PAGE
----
by Chick Who Tinkers
I use four small piezos straight to jack, no volume or tone. 2 on center under bridge, and one on each side. Super responsive and nice thump when tap it – hand flick makes for beat along with the string playing. Like having a stomp box in your hands while you play.
Piezo Tip: Reducing "Quackiness" with Capacitors & Resistors
Name: Kirk Bolas
I've experimented with different values of cheap ceramic capacitors and resistors (a basic passive RC network) in order to find a combination of the right values of each that shifts the resonance peak of the piezo' output. The goal was to have a signal the de-emphasized the quackiness of the pickup without making it sound tinny or muffled. The signal is modified before it's "massaged" by any other components. It's not perfect, but it's better than stock sound and cheaper than an expensive preamp. Each pickup is different as is every instrument that it's installed in.
Cable length can have an effect here too. I generally use a 20 ft. cable.
One must experiment with each combination for best results. There's no one-size-fits-all solution.
One that I did I recessed the piezo into the through neck and potted it in hot glue. That seemed to do a good job of keeping the squelch down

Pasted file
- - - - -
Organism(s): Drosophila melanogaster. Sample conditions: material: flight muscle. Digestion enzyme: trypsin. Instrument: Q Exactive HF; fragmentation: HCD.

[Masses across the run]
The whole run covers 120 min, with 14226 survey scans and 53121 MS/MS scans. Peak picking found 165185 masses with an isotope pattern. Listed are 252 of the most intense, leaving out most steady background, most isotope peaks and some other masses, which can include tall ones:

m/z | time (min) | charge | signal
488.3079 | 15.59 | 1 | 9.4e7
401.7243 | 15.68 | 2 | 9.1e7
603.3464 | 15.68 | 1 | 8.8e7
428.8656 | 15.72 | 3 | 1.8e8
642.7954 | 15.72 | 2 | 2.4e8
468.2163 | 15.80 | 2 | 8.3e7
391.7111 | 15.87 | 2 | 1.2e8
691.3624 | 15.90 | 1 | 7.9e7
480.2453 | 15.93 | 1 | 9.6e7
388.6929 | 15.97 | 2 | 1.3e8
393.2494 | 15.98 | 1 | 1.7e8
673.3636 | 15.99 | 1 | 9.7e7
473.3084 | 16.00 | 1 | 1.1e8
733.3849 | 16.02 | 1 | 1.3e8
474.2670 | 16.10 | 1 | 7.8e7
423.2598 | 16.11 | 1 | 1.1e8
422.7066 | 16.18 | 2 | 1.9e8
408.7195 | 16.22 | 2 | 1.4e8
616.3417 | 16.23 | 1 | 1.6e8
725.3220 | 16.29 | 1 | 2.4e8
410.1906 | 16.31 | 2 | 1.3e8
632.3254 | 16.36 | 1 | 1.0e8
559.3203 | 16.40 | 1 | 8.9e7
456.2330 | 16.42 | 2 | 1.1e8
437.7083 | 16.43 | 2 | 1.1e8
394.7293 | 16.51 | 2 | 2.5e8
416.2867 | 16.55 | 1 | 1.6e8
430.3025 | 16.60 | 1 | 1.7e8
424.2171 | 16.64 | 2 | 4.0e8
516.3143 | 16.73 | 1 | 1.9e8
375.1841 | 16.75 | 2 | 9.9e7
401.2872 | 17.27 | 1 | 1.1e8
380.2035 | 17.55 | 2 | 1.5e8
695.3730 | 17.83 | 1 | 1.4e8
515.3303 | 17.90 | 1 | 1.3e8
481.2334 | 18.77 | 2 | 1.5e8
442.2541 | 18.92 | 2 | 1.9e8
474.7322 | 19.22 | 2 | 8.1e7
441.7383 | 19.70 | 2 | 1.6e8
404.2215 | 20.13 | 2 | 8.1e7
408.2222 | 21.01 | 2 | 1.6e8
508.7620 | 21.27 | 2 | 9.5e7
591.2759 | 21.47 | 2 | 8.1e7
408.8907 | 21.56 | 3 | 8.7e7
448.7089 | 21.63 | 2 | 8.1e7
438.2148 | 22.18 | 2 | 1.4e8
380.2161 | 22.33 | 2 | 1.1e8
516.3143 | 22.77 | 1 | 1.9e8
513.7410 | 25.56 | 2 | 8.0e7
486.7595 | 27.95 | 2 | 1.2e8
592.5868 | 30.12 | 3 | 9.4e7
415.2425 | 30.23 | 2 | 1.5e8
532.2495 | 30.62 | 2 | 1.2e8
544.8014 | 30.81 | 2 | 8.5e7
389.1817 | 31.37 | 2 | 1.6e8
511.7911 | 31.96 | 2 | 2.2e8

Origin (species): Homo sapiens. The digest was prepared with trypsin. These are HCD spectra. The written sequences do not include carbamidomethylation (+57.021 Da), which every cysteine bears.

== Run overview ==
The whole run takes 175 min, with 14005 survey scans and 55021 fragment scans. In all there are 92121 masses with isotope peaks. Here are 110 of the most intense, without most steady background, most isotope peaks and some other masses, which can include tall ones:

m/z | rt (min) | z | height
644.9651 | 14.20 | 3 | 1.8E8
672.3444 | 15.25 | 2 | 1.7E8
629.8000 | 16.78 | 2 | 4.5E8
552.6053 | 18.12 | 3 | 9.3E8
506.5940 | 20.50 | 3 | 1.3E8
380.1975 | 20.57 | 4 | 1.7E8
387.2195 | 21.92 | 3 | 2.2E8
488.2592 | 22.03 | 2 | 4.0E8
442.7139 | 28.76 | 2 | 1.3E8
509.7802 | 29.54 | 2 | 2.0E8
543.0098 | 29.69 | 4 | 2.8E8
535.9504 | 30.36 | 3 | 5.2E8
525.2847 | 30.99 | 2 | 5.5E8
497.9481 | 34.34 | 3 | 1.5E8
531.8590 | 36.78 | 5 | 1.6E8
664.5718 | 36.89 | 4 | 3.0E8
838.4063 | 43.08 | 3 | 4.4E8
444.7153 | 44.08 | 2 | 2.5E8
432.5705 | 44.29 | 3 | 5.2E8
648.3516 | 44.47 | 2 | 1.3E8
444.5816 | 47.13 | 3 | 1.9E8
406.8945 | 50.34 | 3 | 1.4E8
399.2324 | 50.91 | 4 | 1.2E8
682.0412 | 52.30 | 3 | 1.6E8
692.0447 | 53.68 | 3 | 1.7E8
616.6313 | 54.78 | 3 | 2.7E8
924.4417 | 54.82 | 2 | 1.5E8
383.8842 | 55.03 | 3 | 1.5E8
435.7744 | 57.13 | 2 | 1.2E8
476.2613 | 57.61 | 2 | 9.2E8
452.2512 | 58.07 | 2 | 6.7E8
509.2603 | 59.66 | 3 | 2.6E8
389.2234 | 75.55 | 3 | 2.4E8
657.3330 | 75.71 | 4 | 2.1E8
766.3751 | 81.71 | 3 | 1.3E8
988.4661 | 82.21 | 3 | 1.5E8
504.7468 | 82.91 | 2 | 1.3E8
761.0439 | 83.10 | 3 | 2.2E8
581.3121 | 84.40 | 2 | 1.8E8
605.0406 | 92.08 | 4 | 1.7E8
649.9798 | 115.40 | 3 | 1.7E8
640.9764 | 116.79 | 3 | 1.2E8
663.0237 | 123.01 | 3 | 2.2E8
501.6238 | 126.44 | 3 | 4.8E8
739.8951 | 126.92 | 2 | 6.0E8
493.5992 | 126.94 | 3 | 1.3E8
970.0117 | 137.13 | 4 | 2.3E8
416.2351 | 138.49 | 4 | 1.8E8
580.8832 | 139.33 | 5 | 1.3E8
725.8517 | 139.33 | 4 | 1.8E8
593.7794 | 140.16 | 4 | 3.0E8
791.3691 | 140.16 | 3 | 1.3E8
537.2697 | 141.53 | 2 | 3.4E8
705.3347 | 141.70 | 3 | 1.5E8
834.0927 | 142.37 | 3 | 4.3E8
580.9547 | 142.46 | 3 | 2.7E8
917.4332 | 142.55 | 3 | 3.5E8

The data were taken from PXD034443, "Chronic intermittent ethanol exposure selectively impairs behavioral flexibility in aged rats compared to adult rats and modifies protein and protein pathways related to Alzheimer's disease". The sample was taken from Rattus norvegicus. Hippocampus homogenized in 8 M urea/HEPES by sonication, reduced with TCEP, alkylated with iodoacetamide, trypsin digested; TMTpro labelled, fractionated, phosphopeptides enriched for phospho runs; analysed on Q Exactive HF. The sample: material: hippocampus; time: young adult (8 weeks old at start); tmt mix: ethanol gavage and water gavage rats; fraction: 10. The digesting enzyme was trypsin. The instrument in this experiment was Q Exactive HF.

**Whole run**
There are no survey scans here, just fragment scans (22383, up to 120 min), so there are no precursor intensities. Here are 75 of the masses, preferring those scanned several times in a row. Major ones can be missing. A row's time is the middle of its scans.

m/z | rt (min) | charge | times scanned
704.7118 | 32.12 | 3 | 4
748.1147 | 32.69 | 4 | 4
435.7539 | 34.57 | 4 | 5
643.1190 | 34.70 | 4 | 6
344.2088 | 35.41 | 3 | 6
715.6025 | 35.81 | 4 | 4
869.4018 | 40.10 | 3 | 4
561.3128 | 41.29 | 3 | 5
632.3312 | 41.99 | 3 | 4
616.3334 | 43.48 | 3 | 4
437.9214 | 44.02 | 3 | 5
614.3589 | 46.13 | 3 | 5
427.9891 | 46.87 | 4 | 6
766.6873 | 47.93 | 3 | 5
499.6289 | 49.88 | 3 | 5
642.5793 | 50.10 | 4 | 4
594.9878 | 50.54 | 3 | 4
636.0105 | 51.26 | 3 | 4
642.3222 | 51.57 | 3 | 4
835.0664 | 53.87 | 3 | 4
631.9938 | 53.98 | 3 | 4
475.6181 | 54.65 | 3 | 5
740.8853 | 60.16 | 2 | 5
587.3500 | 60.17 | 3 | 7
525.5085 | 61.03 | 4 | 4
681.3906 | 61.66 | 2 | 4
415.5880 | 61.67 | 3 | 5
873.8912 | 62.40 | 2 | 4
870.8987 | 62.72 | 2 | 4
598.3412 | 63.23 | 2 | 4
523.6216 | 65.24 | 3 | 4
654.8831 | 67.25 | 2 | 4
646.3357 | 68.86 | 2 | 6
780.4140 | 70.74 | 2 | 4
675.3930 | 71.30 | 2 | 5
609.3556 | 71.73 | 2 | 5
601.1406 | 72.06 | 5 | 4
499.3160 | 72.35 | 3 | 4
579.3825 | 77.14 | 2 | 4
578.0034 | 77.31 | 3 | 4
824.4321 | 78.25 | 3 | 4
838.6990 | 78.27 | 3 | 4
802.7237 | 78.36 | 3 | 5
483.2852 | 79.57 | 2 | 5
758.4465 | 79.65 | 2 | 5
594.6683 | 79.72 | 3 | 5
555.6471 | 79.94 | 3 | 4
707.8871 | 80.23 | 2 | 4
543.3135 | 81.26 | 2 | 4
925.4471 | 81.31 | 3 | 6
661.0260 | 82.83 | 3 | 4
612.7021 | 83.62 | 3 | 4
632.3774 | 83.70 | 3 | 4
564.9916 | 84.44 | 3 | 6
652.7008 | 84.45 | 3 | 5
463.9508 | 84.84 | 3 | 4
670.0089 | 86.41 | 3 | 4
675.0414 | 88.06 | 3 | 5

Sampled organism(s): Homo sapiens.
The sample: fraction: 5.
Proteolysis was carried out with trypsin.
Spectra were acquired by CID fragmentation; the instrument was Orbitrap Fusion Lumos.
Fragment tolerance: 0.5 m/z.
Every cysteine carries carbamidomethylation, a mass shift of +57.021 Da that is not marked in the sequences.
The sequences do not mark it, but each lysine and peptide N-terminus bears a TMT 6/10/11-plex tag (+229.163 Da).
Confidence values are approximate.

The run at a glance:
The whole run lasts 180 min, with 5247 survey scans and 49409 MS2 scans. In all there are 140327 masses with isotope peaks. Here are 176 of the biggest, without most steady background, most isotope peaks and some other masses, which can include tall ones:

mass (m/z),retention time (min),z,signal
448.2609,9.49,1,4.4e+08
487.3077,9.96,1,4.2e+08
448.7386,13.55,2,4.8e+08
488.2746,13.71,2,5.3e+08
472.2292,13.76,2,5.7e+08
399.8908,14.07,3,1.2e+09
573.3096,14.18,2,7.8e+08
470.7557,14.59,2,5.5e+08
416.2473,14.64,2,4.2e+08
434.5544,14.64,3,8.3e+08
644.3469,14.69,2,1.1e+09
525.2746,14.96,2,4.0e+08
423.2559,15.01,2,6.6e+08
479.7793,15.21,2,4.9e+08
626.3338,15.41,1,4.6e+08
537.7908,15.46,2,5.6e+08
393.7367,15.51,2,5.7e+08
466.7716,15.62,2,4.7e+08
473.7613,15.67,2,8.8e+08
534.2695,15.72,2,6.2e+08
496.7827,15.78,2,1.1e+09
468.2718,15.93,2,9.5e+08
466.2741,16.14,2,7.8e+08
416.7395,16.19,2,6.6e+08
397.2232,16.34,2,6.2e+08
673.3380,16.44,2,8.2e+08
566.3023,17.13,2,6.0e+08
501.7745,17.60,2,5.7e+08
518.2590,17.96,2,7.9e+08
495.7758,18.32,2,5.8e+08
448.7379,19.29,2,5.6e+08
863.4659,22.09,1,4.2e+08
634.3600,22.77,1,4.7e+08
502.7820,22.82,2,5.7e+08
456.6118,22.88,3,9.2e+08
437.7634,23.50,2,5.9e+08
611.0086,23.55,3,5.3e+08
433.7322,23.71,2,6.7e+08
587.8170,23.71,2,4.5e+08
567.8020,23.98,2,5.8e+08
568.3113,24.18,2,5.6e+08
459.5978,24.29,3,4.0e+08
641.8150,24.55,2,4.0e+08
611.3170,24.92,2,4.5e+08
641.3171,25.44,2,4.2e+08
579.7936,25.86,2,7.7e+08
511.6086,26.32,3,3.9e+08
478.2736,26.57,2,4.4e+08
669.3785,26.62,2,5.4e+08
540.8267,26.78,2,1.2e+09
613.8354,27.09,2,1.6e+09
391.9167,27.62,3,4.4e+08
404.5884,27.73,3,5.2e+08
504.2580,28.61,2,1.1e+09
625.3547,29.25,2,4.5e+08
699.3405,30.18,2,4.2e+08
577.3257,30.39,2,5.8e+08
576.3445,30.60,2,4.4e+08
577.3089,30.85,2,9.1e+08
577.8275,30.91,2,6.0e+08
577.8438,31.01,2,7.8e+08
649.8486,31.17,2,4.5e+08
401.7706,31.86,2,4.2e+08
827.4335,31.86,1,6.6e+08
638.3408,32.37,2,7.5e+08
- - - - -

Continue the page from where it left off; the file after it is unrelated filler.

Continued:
With disc piezos I tend to mount mine in silicon forward of the bridge and on the low string side.
With rod piezos i sandwich them between the neck and box top at the bridge point. I've done this with disc piezos as well and it works great too. With the rod piezos I cut a small channel where its to go thats not quite as deep as the rod is thick. Gets held in place with a piece of masking tape when closing everything up.
I think the best thing you can do is to coat the top of the piezo disc with hot melt glue. I think it reduces feedback and improves tone. Some call doing that 'sandwiching.' It may be the same as what Slow Sough Guitars means by 'potting'
Placement: best: under or near the neck. second best: on the neck.
I have used thin closed cell foam, this also seems to help "movement" noises
The tillman preamps work great, but so do regular acoustic preamps, and mounting them in a box, pedal style (as seen on CBN) is awesome. They're cheap and come with a Rod piezo.
I have also found that foam mounting tape works great on both sides of the piezo. Peel and stick!
I used a square of foam the size of the piezo and glue it to the back side of the piezo after installing it. It helps to reduce feedback.
Here’s a layout that will accommodate the “Tillman Preamp”, in fact, it’s a modified version of it? The layout shows it wired through the cbg’s volume pot, it can be omitted for a stand alone unit?
Please respect my work & do not Upload my layouts on Pinterest or any other sites without consent, this is only for us here at the Nation & would like to keep it that way. Thanx :) Enjoy!
may i ask why there are two volume pots? you are feeding the output of the first directly into the second in series.. One pot would do the same job..
Master volume effect